I hope this helps.
Mark - KC0D

Re: Barometric pressure sensor for HABs?

Hank Riley
 

Yes, the first step is at 36K as mentioned in my first post.  The next two are at 65.6 Kfeet and 105 Kfeet.

So up to 105 Kfeet there are three regimes of the Standard Atmosphere:  0 - 36, 36 - 65.6, and 65.6 - 105.

I believe adequate accuracy can be achieved by a single formula fitted to that entire range 0 - 105.


On Wednesday, September 12, 2018, 7:36:29 AM EDT, Mark Patton <kc0d@...> wrote:

There is one equation for calculating altitude at launch, and another for high altitudes.  I don't recall what the second equation is or what altitude it kicks in at off the top of my head.  I think it is around 36K feet..

NASA Breaks a Balloon Altitude Record

L. Paul Verhage KD4STH
 

Re: NASA Breaks a Balloon Altitude Record

Bruce Coates
 

How many balloons could we fly with 60 million cubic feet of He?  ;-)

------ Original message------
From: L. Paul Verhage KD4STH
Date: Thu, Sep 13, 2018 7:06 AM
Cc:
Subject:[GPSL] NASA Breaks a Balloon Altitude Record

Re: NASA Breaks a Balloon Altitude Record

Mark Conner N9XTN
 

Well, if you figure ~250 cu ft for a typical 1200g balloon, around 240,000.  That's a lot of ARHAB flights!

If they were paying commercial rates for their helium (which I think is approaching $1/cu ft again), that'd be $60M for their lifting gas for that mission.  Somehow I doubt they're paying that much.

73 de Mark N9XTN

On Thu, Sep 13, 2018 at 12:58 PM Bruce Coates <bruce.coates@...> wrote:
How many balloons could we fly with 60 million cubic feet of He?  ;-)

------ Original message------
From: L. Paul Verhage KD4STH
Date: Thu, Sep 13, 2018 7:06 AM
Cc:
Subject:[GPSL] NASA Breaks a Balloon Altitude Record

Re: NASA Breaks a Balloon Altitude Record

Joe WB9SBD
 

If the goal was max altitude I'm surprised they did not use H2?

Joe WB9SBD

The Original Rolling Ball Clock
Idle Tyme
Idle-Tyme.com
http://www.idle-tyme.com

On 9/13/2018 12:58 PM, Bruce Coates wrote:
How many balloons could we fly with 60 million cubic feet of He?  ;-)

------ Original message------
From: L. Paul Verhage KD4STH
Date: Thu, Sep 13, 2018 7:06 AM
Cc:
Subject:[GPSL] NASA Breaks a Balloon Altitude Record


Re: NASA Breaks a Balloon Altitude Record

L. Paul Verhage KD4STH
 

Can you imagine paying that kind of money for a balloon launch? A flight into space on a Falcon 9 is about the same price.


On Thu, Sep 13, 2018, 12:37 PM Mark Conner N9XTN <mconner1@...> wrote:
Well, if you figure ~250 cu ft for a typical 1200g balloon, around 240,000.  That's a lot of ARHAB flights!

If they were paying commercial rates for their helium (which I think is approaching $1/cu ft again), that'd be $60M for their lifting gas for that mission.  Somehow I doubt they're paying that much.

73 de Mark N9XTN

On Thu, Sep 13, 2018 at 12:58 PM Bruce Coates <bruce.coates@...> wrote:
How many balloons could we fly with 60 million cubic feet of He?  ;-)

------ Original message------
From: L. Paul Verhage KD4STH
Date: Thu, Sep 13, 2018 7:06 AM
Cc:
Subject:[GPSL] NASA Breaks a Balloon Altitude Record

Re: NASA Breaks a Balloon Altitude Record

Hank Riley
 

The usage of helium for the typical amateur balloon refers to ground level conditions, similar to Standard Temperature and Pressure which is 20 Celsius and 1013 millibars pressure.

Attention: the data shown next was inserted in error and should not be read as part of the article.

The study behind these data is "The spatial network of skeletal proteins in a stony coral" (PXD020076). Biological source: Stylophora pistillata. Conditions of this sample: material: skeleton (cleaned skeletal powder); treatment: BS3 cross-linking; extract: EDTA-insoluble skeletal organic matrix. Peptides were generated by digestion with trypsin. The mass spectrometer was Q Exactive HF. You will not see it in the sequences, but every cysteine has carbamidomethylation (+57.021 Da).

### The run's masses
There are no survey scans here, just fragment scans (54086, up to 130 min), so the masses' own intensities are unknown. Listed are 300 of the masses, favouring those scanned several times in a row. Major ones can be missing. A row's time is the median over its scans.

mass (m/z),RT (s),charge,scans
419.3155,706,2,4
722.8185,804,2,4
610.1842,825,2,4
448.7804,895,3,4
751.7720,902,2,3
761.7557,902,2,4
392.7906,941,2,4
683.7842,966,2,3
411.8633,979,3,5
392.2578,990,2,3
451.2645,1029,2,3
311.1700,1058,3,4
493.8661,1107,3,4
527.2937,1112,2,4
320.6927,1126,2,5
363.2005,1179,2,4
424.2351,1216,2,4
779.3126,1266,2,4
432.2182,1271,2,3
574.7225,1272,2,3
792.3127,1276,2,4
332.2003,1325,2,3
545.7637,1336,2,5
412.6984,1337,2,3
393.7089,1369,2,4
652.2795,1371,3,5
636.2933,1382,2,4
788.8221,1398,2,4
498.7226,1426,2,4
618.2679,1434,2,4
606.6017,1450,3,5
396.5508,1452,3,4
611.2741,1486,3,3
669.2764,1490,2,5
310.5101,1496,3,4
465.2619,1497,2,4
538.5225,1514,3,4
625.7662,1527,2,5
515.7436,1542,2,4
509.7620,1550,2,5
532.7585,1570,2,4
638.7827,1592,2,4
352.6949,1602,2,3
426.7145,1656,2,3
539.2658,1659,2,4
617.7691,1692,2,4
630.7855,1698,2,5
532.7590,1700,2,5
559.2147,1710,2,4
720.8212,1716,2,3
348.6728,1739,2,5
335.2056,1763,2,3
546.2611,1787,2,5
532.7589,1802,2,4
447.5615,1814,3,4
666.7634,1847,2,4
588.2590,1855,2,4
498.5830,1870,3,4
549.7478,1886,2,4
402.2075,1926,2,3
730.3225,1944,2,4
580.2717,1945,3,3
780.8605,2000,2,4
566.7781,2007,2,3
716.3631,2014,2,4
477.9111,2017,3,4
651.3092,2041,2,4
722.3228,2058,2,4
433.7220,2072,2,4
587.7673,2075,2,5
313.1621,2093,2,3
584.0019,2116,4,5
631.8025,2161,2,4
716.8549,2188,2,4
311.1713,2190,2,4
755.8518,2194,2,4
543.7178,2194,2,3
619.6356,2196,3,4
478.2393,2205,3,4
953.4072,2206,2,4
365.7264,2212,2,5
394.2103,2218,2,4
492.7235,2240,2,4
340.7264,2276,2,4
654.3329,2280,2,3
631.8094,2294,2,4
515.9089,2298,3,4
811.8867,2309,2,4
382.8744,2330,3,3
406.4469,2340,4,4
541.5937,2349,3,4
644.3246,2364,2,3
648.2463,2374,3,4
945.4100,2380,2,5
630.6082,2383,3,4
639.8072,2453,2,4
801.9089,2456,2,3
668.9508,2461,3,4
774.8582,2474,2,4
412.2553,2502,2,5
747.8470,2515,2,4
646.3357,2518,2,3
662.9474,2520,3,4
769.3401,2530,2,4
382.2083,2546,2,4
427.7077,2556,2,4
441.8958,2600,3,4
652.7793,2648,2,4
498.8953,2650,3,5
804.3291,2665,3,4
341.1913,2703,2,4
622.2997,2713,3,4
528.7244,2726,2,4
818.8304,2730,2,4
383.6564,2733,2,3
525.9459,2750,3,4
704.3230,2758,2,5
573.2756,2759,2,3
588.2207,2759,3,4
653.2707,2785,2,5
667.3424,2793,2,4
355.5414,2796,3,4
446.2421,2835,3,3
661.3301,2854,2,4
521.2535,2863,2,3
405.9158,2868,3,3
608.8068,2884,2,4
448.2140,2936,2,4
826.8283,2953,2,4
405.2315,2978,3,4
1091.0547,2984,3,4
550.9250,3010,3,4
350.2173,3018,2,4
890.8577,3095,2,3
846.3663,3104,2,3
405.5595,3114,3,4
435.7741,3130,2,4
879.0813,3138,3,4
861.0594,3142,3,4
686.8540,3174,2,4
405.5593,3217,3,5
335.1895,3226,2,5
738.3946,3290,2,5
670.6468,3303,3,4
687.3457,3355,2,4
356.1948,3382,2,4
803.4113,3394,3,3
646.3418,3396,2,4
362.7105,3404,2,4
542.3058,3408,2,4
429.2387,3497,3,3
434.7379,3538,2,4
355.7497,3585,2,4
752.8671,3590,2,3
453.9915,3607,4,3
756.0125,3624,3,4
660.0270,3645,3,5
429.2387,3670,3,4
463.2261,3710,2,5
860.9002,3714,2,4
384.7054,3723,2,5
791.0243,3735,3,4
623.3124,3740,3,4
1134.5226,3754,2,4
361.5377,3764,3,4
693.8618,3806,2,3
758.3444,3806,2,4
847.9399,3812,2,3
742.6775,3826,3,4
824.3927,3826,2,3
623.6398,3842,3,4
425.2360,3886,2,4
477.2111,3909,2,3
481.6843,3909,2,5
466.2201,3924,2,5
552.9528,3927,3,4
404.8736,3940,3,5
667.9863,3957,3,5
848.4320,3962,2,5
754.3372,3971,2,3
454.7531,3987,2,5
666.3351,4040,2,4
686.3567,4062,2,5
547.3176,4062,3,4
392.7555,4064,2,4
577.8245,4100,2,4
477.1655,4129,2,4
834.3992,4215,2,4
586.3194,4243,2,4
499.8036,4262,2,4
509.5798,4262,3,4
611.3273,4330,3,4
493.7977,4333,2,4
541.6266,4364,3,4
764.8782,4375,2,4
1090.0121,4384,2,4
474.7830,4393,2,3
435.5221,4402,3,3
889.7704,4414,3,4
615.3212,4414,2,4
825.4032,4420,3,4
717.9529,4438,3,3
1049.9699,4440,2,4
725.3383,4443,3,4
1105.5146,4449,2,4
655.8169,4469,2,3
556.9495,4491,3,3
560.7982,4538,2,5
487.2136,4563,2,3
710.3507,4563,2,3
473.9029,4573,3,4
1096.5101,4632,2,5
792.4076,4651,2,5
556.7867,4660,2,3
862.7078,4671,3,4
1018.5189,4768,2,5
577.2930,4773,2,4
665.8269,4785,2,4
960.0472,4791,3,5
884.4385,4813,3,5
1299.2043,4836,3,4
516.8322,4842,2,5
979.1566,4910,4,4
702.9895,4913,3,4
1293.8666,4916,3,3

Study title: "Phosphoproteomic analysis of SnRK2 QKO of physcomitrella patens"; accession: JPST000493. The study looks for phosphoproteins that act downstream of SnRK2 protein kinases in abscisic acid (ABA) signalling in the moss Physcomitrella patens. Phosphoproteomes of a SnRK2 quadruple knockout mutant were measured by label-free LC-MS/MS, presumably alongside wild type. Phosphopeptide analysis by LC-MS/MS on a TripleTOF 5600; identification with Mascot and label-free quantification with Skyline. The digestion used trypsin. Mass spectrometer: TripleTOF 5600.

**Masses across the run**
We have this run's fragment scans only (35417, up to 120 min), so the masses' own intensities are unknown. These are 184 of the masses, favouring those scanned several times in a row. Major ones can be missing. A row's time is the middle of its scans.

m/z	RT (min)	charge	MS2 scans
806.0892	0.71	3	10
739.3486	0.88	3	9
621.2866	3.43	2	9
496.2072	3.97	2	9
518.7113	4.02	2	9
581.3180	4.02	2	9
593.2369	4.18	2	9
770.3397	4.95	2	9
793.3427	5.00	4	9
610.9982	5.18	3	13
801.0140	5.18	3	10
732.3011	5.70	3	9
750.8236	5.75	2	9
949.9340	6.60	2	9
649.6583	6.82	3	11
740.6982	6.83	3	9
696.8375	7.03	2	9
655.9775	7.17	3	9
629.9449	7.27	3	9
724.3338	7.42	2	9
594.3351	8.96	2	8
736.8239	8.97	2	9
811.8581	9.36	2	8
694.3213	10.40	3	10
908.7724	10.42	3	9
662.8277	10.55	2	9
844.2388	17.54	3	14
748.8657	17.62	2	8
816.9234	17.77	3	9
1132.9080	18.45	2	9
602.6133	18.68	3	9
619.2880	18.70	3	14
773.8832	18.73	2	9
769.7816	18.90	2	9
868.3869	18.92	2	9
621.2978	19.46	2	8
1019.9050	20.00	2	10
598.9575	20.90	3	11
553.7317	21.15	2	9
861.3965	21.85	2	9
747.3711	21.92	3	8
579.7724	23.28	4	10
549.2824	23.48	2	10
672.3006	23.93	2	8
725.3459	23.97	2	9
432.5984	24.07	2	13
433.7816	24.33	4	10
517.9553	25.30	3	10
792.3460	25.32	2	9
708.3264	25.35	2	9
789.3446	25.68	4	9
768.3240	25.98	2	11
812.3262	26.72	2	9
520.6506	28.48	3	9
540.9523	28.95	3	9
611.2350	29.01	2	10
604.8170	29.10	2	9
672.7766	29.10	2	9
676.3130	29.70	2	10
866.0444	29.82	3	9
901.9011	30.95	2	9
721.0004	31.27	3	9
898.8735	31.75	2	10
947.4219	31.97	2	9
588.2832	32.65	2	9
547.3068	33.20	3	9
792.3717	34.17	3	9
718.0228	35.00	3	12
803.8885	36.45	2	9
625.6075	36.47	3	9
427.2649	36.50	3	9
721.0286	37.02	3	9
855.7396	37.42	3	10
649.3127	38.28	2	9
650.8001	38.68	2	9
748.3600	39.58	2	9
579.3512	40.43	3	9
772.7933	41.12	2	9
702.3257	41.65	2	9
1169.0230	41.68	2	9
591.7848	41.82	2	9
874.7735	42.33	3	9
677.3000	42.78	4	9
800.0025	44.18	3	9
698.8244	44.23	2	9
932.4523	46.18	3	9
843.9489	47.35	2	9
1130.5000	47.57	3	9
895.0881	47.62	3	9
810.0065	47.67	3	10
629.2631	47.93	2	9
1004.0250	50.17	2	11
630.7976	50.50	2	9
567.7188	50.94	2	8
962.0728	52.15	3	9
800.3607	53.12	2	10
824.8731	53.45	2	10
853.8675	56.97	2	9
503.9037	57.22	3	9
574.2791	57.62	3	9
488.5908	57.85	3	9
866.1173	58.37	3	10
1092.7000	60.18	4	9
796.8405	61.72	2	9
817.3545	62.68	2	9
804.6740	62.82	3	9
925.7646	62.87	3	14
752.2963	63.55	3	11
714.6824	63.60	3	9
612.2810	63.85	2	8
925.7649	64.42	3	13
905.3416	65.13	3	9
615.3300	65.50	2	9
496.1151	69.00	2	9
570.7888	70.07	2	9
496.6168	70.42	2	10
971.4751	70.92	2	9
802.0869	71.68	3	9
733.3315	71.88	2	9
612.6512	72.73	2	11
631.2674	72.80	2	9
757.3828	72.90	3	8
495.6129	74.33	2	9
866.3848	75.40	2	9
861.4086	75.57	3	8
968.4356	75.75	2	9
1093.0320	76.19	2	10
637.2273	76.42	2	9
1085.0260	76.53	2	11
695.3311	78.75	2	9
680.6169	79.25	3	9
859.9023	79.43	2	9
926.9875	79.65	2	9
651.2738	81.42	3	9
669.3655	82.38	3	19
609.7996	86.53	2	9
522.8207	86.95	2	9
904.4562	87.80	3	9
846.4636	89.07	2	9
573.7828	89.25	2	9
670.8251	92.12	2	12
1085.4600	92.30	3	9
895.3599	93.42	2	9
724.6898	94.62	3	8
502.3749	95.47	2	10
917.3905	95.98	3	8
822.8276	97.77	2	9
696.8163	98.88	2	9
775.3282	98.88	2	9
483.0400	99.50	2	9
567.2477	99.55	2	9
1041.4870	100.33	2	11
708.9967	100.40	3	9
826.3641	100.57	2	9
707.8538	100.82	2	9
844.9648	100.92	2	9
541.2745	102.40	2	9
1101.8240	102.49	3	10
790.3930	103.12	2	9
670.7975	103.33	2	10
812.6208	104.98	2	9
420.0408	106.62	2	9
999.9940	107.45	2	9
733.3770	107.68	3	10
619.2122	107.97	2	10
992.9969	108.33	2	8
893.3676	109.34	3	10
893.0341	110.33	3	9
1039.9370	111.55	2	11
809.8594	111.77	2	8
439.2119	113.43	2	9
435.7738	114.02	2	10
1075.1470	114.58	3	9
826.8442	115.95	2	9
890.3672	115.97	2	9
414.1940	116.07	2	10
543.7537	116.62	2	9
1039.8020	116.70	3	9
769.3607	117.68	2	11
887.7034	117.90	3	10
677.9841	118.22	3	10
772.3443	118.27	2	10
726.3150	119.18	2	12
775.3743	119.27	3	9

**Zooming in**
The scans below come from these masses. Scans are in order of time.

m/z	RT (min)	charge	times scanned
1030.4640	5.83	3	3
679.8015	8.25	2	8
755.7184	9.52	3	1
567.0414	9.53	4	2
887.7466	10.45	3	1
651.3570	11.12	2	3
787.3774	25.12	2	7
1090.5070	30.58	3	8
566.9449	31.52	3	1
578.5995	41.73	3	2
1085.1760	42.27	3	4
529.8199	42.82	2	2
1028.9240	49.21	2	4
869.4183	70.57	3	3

The 60 million cubic feet of the NASA "Big 60" balloon refers to the fully inflated envelope at its peak (equilibrium) altitude of 159,000 feet.  The pressure there is under a millibar, so the gas is expanded over a thousand times in volume over what it was on the surface.  The standard atmosphere specifies a mild temperature very near STP, but during the day there must be significant heating to the envelope.  I'll just deal with the pressure difference which dominates.

So whittle those 240,000 amateur balloons down to more like 240 as a result of dividing by 1000.  And now the low volume, retail customer cost estimate is $600,000 instead of $60 million.

Sanity/error check on the 240,000 balloon answer:  

             Mark was using as typical a 1200 gram balloon and 250 cubic feet.  For helium
             that's good for about 8 pounds of payload according to Liftwin.

             The NASA instrument payload was 200 kilograms = 441 pounds.

             8 x 240,000 = 1,920,000 pounds of payload lift = 960 tons lift!  Impossible.

The specific solution is as follows neglecting extra balloon gas heating beyond ambient and giving STP gas volume:

At 159,000 feet, it's .992 millibar and 271 Kelvin.  STP is 1013 millibars and 273 Kelvin.

60 * 10**6 * .992 / 1013 * 273 / 271 = .059 * 10**6 = 59,000 cubic feet  (for the on-the-ground volume of helium for the Big 60)

Hank
_______________________________________________________


Well, if you figure ~250 cu ft for a typical 1200g balloon, around 240,000.  That's a lot of ARHAB flights!

If they were paying commercial rates for their helium (which I think is approaching $1/cu ft again), that'd be $60M for their lifting gas for that mission.  Somehow I doubt they're paying that much.

Re: NASA Breaks a Balloon Altitude Record

Mark Conner N9XTN
 

Hank, nice job on going the next step with the math which I didn't do.  

73 de Mark N9XTN

On Thu, Sep 13, 2018 at 10:51 PM Hank Riley via Groups.Io <n1ltv=yahoo.com@groups.io> wrote: